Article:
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European Cities Register for Bloomberg's Innovation Competition

by Associated Press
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Center for American Progress, Flickr

European cities eye a Bloomberg contest

MetroFocus works with Cityscape to widen our online coverage of the people, places and spirit of New York City.

More than 180 ciudades, villes and other cities have expressed interest so far in vying for big cash prizes in New York Mayor Michael Bloomberg's first innovation contest for European cities, his foundation said, with two months left to sign up.

Such capital cities as London and Ankara, Turkey, and smaller cities from Tampere, Finland, to Ancona, Italy, have registered for the competition. It seeks ideas to increase efficiency or make government more approachable for citizens. Bloomberg called the response "extremely enthusiastic."

"The need for public sector innovation has never been greater, and we're excited to see so many European leaders join this competition," the billionaire businessman-turned-politician said in a statement Wednesday.

The contest offers a total of 9 million euros - about $12 million - to try out novel concepts, an unusual influx of early-stage money for government innovation, Bloomberg Philanthropies says. A 5 million euro grand prize and four 1 million euro awards will be announced next fall.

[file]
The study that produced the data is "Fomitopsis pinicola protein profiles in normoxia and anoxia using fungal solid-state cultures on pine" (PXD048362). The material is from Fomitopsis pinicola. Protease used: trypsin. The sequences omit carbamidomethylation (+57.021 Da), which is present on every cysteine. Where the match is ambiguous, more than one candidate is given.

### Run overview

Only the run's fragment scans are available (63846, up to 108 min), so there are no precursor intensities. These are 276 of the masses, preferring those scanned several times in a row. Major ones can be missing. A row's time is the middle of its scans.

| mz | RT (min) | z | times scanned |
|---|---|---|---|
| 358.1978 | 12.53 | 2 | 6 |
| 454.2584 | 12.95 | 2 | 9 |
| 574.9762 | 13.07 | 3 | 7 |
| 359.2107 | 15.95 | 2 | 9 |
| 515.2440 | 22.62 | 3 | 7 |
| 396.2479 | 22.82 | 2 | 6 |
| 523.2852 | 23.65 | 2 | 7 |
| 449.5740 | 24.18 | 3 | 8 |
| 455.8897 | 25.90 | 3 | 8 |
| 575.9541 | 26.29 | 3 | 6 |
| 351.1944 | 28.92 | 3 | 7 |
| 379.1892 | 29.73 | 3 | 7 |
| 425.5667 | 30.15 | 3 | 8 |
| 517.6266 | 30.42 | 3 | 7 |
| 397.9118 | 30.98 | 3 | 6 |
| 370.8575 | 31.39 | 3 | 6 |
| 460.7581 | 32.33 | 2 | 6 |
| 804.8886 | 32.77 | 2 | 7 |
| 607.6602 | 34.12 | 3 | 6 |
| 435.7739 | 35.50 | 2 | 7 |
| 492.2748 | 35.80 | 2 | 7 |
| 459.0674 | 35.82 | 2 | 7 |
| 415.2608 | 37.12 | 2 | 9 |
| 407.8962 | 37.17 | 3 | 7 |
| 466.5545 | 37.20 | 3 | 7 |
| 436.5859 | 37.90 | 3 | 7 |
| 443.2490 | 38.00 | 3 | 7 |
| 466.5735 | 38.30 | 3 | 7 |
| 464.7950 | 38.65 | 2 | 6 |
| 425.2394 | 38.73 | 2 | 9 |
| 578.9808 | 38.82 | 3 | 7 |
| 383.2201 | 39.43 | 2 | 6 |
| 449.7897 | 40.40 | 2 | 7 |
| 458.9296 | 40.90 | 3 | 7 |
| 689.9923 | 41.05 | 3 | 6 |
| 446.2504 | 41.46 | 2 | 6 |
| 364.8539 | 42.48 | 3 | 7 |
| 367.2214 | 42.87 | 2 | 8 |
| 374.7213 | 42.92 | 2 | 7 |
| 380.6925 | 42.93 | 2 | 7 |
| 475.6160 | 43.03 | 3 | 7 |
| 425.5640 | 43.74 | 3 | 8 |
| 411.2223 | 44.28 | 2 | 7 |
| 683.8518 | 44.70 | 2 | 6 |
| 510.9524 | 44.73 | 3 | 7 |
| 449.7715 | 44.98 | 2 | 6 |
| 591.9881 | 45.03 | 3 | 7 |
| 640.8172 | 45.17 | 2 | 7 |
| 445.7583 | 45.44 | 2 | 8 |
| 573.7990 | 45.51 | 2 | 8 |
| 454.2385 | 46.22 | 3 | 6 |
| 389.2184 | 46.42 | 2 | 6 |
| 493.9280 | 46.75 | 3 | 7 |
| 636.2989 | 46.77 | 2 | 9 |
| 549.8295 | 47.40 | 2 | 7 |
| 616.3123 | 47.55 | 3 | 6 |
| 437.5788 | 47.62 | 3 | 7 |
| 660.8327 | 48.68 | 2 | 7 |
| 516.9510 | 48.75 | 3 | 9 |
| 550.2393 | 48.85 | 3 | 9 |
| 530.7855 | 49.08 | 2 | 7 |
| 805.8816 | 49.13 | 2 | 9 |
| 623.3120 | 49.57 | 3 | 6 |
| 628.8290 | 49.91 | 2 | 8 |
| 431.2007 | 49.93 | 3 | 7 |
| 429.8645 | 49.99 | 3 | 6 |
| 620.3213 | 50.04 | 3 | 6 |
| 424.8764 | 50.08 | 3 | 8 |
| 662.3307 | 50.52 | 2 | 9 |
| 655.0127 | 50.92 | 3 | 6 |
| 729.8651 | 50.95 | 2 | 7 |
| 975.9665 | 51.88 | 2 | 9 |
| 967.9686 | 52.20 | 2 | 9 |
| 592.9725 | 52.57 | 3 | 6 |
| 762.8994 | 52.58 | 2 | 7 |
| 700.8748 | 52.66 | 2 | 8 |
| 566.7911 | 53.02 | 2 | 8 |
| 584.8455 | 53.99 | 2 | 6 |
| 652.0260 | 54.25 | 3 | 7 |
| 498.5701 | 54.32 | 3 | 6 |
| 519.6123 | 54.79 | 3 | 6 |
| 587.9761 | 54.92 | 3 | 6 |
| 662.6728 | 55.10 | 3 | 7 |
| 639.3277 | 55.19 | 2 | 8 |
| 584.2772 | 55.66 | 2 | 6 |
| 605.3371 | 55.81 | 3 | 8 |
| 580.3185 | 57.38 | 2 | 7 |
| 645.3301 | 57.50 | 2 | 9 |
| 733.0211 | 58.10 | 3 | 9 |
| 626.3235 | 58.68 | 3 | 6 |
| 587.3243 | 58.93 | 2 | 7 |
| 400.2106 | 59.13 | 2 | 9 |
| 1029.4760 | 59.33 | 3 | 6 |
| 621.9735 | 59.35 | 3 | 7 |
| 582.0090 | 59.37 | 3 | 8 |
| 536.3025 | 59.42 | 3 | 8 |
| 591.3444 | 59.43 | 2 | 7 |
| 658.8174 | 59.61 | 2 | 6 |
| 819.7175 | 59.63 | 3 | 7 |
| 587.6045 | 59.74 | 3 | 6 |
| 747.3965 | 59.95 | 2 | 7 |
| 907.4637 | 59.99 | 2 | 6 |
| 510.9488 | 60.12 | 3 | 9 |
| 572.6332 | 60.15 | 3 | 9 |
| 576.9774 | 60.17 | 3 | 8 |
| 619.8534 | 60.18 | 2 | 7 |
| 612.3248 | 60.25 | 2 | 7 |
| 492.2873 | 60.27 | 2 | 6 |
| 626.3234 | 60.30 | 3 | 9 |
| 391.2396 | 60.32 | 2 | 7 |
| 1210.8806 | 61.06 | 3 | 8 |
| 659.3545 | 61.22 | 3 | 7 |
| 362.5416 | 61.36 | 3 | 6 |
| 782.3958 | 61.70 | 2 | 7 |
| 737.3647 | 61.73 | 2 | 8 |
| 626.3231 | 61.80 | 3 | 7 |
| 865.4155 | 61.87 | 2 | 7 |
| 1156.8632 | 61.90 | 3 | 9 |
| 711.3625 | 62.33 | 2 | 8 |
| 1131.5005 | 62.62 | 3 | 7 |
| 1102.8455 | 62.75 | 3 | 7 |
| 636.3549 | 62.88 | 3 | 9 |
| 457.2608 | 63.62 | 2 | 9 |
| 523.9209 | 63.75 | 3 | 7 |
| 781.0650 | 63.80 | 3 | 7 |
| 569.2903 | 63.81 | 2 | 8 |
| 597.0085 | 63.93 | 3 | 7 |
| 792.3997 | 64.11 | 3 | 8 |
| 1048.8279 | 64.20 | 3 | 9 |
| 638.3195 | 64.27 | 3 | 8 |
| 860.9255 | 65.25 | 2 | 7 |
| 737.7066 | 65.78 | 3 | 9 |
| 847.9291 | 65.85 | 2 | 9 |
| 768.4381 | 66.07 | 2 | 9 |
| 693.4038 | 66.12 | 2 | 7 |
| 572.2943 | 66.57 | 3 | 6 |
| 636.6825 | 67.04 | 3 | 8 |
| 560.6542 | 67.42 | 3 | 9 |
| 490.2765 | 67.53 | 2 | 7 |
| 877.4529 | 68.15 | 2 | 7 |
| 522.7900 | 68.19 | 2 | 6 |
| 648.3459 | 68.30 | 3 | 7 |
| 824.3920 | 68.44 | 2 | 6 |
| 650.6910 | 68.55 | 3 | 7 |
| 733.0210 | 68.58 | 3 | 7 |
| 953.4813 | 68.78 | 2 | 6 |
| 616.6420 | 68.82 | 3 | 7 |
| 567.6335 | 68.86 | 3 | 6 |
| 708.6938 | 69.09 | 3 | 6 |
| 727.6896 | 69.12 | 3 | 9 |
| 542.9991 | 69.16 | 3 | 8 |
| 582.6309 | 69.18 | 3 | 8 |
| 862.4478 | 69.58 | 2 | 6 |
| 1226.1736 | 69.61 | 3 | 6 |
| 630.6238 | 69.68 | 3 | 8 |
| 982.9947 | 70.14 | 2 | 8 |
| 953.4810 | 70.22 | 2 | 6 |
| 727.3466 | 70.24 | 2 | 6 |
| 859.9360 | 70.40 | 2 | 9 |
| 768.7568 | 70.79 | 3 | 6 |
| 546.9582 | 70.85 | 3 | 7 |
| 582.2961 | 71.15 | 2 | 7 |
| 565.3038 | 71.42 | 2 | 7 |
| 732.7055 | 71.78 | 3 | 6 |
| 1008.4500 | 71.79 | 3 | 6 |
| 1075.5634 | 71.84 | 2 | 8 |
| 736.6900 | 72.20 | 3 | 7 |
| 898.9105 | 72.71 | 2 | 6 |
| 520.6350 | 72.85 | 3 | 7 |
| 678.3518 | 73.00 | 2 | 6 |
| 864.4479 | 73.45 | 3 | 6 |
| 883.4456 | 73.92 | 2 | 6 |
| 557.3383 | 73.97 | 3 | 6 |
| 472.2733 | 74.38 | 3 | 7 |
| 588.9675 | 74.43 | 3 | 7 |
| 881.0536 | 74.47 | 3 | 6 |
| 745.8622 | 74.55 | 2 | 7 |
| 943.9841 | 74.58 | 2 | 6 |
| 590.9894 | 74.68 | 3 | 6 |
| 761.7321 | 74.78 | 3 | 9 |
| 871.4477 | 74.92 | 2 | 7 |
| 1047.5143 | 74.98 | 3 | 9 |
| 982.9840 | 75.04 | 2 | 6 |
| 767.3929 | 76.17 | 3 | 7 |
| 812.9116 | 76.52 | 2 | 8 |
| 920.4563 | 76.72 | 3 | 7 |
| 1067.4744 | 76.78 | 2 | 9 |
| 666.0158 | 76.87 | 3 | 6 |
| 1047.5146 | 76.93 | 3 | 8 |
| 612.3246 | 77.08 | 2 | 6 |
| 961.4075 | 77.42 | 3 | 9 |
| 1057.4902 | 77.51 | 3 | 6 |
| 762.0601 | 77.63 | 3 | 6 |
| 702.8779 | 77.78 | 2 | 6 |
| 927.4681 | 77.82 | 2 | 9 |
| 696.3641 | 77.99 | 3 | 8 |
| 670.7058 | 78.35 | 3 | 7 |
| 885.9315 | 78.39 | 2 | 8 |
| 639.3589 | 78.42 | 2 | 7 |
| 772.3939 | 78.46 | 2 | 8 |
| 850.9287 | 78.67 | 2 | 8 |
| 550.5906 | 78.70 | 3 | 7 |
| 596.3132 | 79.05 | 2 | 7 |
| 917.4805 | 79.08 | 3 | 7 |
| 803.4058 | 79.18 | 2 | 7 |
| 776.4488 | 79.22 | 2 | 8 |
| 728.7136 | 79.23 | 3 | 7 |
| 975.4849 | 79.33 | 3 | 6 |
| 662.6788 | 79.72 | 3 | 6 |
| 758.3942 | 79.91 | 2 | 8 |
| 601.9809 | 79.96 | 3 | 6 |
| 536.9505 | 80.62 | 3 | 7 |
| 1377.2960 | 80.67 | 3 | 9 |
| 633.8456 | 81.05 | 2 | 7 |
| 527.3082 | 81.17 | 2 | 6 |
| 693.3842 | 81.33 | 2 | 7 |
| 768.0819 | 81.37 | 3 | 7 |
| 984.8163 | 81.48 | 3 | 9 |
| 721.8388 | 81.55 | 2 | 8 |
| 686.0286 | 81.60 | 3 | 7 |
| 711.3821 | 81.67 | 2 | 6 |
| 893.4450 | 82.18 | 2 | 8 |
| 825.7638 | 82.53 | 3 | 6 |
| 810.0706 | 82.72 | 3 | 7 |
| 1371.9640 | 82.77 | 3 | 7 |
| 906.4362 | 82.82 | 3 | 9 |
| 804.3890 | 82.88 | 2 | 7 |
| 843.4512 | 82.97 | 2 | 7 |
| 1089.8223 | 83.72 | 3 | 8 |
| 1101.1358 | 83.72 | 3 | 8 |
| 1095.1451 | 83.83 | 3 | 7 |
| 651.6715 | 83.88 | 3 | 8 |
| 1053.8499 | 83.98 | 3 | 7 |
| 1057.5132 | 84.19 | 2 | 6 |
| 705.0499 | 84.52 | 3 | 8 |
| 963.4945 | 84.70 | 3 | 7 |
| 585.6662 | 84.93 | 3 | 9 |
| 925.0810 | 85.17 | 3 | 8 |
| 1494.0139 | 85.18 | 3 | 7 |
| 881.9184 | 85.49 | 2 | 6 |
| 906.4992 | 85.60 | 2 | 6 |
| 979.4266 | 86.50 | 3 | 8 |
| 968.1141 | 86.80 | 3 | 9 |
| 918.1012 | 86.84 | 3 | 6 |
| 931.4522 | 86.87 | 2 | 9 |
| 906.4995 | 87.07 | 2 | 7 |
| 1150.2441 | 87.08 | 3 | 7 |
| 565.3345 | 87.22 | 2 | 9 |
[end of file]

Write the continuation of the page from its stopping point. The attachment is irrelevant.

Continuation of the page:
The competition is open to cities with 100,000 or more residents in 40 countries. About 600 municipalities are eligible to apply by Jan. 31. By late Tuesday, 182 had registered, though full-fledged applications are yet to come.

So far, the interested cities span 29 countries and have a total of 82 million residents, the foundation said.

A similar Bloomberg Philanthropies contest in the U.S. last year drew more than 300 entrants, from 1,300 eligible cities.

During 12 years in office, Bloomberg has cast cities - and New York in particular - as government's groundbreakers.

He's borrowed such ideas as bicycle-sharing from other cities while urging other cities and levels of government to adopt such New York novelties as banishing artery-clogging trans fats from restaurant food.

 Bloomberg leaves office at the end of the month and has said he'll focus on his foundation. It gave away a total of $370 million last year to support environmental, education, health, arts and government innovation projects.
 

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